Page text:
Set lower arm to 53. The links posted should help you set the upper arm.

scropp
07-19-2010, 09:20 AM
Thanks, I will give it a go as soon as I get the time.

Unfortunately cost is an issue thanks to the current climate. I have been looking into the possibility of hiring an 8mm sigma for a weekend but I want to get some practice in before playing that game.

scropp
07-19-2010, 09:28 AM
Really Heinz.

You do not need to shoot 4 rows with an 18mm.
3 rows with 12 + 1 zenith is more than enough with a 1.6 APS sensor

If you have a NIkon you can shoot 3x10 and still have 23% overlap which is enough.

Hans

I must admit, I used to use 3x10 in the past, and I usually got away with just about enough overlap.


Set lower arm to 53. The links posted should help you set the upper arm.

Great, thanks, I will give it a go :)

stepino
08-23-2010, 04:18 AM
Hi all,
I dont want to create new thread for 7D...

I see that lower arm is suggested to 53, perfect.

What about the upper arm? What type of lenses are you using?

Does anybody know the setting for those lenses:

Sigma 10mm F2.8 HSM fisheye
Tokina 12-24 F4
Canon 17-55 F2,8 IS USM


Thank you,
Stepan

mitchfx
08-23-2010, 04:51 PM
Not to hijack even further, but 7D + Samyang 8mm (aka Rokinon, etc) settings also appreciated :)

scropp
08-23-2010, 04:59 PM
Hi,

I am afraid I don't have any of the lenses you ask about, I wish I did, but the method described in the link at the top of the page worked a treat, and only took a few minutes to get pretty accurate.

Stephen

badders
08-24-2010, 01:52 AM
Not to hijack even further, but 7D + Samyang 8mm (aka Rokinon, etc) settings also appreciated :)
Lower arm is still 53, irrespective of which lens you are using. I've also posted in your other thread the settings for the NN5.

mitchfx
09-18-2010, 07:24 PM
Interesting...I found a lower setting of 58 works for my 7d on the NN3 Mk2, not 53. Could this be due to difference between camera mounting plate thickness (mine is CP-2) ?

Thanks,
m

hindenhaag
09-19-2010, 01:44 AM
Mitch,

the CP-Plates are the same in thickness. With all my info from this forum, I am Nikonian, 58 seems to be a bit off site.

Check your LRS with this: http://www.easypano.com/forum/display_topic_threads.asp?ForumID=1&TopicID=4162

If the saw cuts to the right, you have to move the camera to the right, if it cuts to the left, to the left. At least you have to test mm by mm.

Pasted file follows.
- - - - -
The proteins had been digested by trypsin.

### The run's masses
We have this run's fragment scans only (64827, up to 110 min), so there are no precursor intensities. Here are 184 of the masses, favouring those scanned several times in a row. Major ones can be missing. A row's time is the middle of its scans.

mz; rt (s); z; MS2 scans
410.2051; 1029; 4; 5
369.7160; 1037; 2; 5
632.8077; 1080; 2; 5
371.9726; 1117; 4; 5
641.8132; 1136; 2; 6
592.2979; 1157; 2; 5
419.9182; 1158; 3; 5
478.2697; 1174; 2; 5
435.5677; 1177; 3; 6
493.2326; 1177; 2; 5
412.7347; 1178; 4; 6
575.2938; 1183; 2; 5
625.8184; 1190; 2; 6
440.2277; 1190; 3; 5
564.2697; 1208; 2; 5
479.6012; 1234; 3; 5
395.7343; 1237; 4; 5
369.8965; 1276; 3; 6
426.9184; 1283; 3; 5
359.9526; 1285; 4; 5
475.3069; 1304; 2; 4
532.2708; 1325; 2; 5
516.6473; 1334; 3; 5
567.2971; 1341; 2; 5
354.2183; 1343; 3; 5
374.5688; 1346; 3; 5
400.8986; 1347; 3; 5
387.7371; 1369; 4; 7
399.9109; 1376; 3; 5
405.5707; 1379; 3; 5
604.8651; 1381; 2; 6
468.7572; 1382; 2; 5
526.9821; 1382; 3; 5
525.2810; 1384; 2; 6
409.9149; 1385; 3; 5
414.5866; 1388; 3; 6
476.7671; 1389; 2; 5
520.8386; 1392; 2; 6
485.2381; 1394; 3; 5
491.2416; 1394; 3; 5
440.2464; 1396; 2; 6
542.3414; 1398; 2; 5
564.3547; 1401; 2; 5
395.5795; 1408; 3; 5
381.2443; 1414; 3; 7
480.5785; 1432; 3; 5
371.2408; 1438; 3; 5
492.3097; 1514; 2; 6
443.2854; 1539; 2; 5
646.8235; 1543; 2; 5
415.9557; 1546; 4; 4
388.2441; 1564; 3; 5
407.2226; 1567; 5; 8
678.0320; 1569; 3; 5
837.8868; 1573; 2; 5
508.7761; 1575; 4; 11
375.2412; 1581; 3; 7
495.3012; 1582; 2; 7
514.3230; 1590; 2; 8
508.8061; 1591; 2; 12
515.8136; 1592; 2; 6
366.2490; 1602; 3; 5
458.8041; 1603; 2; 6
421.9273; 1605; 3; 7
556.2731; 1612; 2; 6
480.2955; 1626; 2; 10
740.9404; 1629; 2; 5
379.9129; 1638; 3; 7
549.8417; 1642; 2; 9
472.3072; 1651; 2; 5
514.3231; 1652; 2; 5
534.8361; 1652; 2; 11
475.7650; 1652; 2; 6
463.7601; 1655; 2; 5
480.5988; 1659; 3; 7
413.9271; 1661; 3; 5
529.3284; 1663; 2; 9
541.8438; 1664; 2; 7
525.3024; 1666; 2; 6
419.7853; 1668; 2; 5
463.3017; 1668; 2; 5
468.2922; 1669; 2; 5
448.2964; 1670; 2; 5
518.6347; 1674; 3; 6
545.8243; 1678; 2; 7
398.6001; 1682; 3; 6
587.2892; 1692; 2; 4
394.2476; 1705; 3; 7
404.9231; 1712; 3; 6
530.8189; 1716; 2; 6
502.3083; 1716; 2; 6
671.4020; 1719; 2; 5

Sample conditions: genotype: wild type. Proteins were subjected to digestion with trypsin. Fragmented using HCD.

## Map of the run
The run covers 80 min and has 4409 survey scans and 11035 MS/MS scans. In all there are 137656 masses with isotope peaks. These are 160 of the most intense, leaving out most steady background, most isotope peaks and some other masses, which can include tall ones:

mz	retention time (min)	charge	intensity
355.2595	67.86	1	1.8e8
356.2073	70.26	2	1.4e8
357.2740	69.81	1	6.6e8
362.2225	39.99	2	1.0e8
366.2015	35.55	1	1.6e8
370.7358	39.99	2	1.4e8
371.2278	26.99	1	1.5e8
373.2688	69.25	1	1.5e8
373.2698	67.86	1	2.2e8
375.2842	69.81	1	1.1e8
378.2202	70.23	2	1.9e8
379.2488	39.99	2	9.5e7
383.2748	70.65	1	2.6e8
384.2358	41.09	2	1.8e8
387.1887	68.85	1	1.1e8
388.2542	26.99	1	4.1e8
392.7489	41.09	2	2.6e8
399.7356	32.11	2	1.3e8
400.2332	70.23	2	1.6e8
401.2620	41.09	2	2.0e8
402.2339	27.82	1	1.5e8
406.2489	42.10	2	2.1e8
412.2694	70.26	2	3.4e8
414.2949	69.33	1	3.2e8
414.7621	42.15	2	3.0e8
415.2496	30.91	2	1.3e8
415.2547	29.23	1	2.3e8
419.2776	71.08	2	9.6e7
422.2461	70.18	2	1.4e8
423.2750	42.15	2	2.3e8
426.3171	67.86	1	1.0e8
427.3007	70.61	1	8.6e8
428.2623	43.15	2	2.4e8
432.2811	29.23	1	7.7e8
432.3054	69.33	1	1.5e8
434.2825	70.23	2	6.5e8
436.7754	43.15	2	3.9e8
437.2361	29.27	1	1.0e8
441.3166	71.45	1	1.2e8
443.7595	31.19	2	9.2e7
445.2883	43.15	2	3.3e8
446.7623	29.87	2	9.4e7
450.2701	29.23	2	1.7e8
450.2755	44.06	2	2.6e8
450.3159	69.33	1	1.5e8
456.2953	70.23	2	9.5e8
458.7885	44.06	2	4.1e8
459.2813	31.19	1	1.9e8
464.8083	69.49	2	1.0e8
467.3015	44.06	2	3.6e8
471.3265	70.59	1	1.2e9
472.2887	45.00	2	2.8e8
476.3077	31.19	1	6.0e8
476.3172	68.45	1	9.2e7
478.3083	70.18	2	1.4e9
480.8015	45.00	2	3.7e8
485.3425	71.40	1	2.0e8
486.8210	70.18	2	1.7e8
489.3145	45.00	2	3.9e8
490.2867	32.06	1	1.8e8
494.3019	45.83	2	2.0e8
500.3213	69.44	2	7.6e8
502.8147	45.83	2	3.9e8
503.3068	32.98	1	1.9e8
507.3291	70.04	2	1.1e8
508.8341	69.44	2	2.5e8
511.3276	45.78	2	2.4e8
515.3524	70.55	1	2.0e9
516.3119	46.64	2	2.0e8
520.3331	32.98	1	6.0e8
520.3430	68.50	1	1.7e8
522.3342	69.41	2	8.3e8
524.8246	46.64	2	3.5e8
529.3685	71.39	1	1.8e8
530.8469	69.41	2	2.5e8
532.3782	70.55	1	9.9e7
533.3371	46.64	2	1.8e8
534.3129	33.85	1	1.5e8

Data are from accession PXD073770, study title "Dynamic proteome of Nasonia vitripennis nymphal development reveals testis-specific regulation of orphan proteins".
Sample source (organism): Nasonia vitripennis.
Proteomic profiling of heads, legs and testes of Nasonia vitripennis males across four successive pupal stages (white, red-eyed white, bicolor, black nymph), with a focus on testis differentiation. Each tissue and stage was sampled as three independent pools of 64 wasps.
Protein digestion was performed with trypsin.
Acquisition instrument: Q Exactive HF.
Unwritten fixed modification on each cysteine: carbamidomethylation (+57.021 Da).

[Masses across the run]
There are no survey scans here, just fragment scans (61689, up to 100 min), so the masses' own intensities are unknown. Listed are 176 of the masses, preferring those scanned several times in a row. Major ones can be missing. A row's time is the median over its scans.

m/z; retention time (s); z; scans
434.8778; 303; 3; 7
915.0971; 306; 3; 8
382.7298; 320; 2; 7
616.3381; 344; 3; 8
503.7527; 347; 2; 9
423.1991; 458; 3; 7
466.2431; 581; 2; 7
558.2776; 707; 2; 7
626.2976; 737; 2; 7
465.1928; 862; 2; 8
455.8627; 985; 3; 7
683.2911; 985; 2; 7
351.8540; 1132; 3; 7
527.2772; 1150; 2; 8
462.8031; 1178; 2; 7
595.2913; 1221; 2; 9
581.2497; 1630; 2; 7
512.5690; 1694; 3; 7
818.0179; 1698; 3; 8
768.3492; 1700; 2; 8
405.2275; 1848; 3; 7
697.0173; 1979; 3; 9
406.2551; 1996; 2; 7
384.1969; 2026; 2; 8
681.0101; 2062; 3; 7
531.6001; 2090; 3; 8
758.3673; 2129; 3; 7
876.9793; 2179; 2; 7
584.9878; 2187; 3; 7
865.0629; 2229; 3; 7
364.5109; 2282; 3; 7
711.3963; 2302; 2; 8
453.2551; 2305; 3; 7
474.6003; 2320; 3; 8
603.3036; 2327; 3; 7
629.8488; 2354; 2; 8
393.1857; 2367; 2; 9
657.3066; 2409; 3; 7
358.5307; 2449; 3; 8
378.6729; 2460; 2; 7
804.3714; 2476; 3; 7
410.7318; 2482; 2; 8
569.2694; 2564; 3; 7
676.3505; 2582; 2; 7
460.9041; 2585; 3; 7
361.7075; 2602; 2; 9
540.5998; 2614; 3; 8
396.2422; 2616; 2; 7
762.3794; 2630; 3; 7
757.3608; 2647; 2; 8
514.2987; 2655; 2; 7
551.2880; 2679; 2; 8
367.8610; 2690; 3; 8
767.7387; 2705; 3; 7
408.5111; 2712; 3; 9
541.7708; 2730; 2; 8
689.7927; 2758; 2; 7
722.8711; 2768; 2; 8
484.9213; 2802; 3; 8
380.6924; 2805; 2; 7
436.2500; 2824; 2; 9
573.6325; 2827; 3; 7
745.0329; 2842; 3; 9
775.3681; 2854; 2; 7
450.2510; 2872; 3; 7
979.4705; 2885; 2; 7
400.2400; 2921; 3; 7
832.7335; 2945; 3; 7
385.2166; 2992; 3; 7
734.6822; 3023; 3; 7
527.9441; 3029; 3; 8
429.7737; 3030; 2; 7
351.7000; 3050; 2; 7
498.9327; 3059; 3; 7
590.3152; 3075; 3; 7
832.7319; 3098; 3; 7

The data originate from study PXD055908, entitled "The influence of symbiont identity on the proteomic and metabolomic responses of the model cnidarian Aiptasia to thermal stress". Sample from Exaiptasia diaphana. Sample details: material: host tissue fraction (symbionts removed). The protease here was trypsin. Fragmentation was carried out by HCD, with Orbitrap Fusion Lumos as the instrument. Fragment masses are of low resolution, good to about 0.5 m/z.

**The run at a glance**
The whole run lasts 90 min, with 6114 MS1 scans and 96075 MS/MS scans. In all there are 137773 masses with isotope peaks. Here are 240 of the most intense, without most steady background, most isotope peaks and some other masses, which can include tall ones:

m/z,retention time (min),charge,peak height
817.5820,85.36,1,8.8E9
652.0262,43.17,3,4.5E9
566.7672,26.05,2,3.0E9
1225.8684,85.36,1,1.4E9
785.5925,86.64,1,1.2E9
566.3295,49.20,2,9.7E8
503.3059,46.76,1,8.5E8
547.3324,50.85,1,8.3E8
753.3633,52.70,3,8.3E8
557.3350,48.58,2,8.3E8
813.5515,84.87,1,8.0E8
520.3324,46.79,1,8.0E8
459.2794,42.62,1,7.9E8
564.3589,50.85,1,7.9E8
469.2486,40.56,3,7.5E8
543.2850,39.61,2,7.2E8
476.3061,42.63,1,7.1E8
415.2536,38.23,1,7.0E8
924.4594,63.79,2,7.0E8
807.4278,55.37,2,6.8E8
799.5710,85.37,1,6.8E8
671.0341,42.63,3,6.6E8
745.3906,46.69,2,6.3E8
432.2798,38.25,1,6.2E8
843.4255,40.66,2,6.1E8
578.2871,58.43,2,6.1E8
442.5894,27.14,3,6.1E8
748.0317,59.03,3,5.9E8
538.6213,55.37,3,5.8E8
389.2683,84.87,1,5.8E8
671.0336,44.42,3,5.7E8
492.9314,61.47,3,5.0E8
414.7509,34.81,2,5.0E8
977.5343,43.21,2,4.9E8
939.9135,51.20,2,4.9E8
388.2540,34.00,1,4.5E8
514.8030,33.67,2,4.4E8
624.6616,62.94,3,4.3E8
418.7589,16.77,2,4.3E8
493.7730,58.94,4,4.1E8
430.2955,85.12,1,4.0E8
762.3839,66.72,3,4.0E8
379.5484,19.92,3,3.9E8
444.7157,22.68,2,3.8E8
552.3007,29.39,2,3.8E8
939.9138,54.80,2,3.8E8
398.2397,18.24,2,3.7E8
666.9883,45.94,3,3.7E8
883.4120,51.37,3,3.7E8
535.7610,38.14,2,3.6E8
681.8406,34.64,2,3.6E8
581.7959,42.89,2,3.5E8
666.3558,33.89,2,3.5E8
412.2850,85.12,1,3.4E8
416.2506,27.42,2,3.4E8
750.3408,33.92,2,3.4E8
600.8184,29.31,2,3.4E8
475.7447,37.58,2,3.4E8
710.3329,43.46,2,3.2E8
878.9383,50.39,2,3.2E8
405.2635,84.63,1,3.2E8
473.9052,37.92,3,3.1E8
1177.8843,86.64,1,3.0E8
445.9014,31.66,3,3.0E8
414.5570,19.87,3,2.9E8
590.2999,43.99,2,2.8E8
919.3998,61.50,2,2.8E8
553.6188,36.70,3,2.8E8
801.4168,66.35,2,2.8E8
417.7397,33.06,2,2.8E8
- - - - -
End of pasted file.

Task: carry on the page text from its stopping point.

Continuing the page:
Regards,

Heinz

Test

mitchfx
09-21-2010, 06:42 PM
I assume the lower rail measurement is read via the inner edge of the upper rail base? I fine tuned it a bit more and am now at 57. Haven't followed the steps in the easypano link yet, but the bullseye mark on the top of the NN rotator is centered in camera viewport exactly if I rotate it around. Used this setting along with 92 for upper rail with the Samyang (Rokinon brand) for a pano shoot on Sunday and stitching in Hugin worked great. No seams or obvious parallax errors.

ruel941
11-17-2010, 07:15 AM
After reading this thread and the links contained within this thread, not to mention referring to this :http://wiki.panotools.org/Entrance_Pupil_Database a few questions came to my mind. I have just upgraded from 400D/Rebel XTi to 7D. I'm using NN3 MkII on an RD-16 with a Canon EF-S 10-22 mounted. First, just curious, why is it the LRS setting for the 7D is pegged at 53mm (51mm for the 400D)? Based on the link provided above, the L1 (center of the tripod mount to the lens base) is shorter in 7D than it is in the 400D (w/ CP-2). Why do you have to move away from the center of the NN3's lower rotator tension knob in spite of the L1 being shorter in 7D? How would I set the upper rail then with the 10-22mm mounted? Thanks in advance.

hindenhaag
11-17-2010, 10:16 AM
Sorry mitch, just saw your answer now. Yes, the long side of the vertical rail has to be placed towards the rotator, the inner edge is the reference point.

There are some more which work with your settings.

Heinz

hindenhaag
11-17-2010, 10:24 AM
Ruel,

you have a problem cause you are making a mistake: LRS setting corresponds to H of the wiki database, plus the CP-2 plus offset of the NN vertical rail. H is 42mm to 35mm. L1 + L2 is important for URS of the camera lens combination.

Depends on your own equipment. Check the LRS with the link mentioned below, start with 53. If it is not right, move mm by mm.

Success,
Heinz

ruel941
11-17-2010, 02:42 PM
Thanks for the clarification Heinz. Now I get it. You're right, the H in 7D is higher as compared to the 400D. Does that mean if i use the 10-22mm set at 10mm the URS should be at least 103.5mm (37.5 + 66mm)? Thanks.

hindenhaag
11-17-2010, 10:55 PM
Ruel,

check this discussions as well: http://www.tawbaware.com/forum2/viewtopic.php?p=31251

Check John's Tutorial as well: http://www.johnhpanos.com/epcalib.htm

When the reference point moves with turning direction of the camera, you have to go forward on the upper rail, moving against turning direction you have to go backwards. Setting zoom to 10, begin near the front of the lens and then move backwards by 5mm steps. When the direction of reference point changes, move forward mm by mm. To check your NPP, set the pics of it to PS, use layers, second one with 50% opacity, place them exactly top on top, and click on and off to see if the Reference moves or not.

Sucess,
Heinz

ruel941
11-18-2010, 03:10 AM
Ok thanks for the tip, Heinz. It's time to try it out.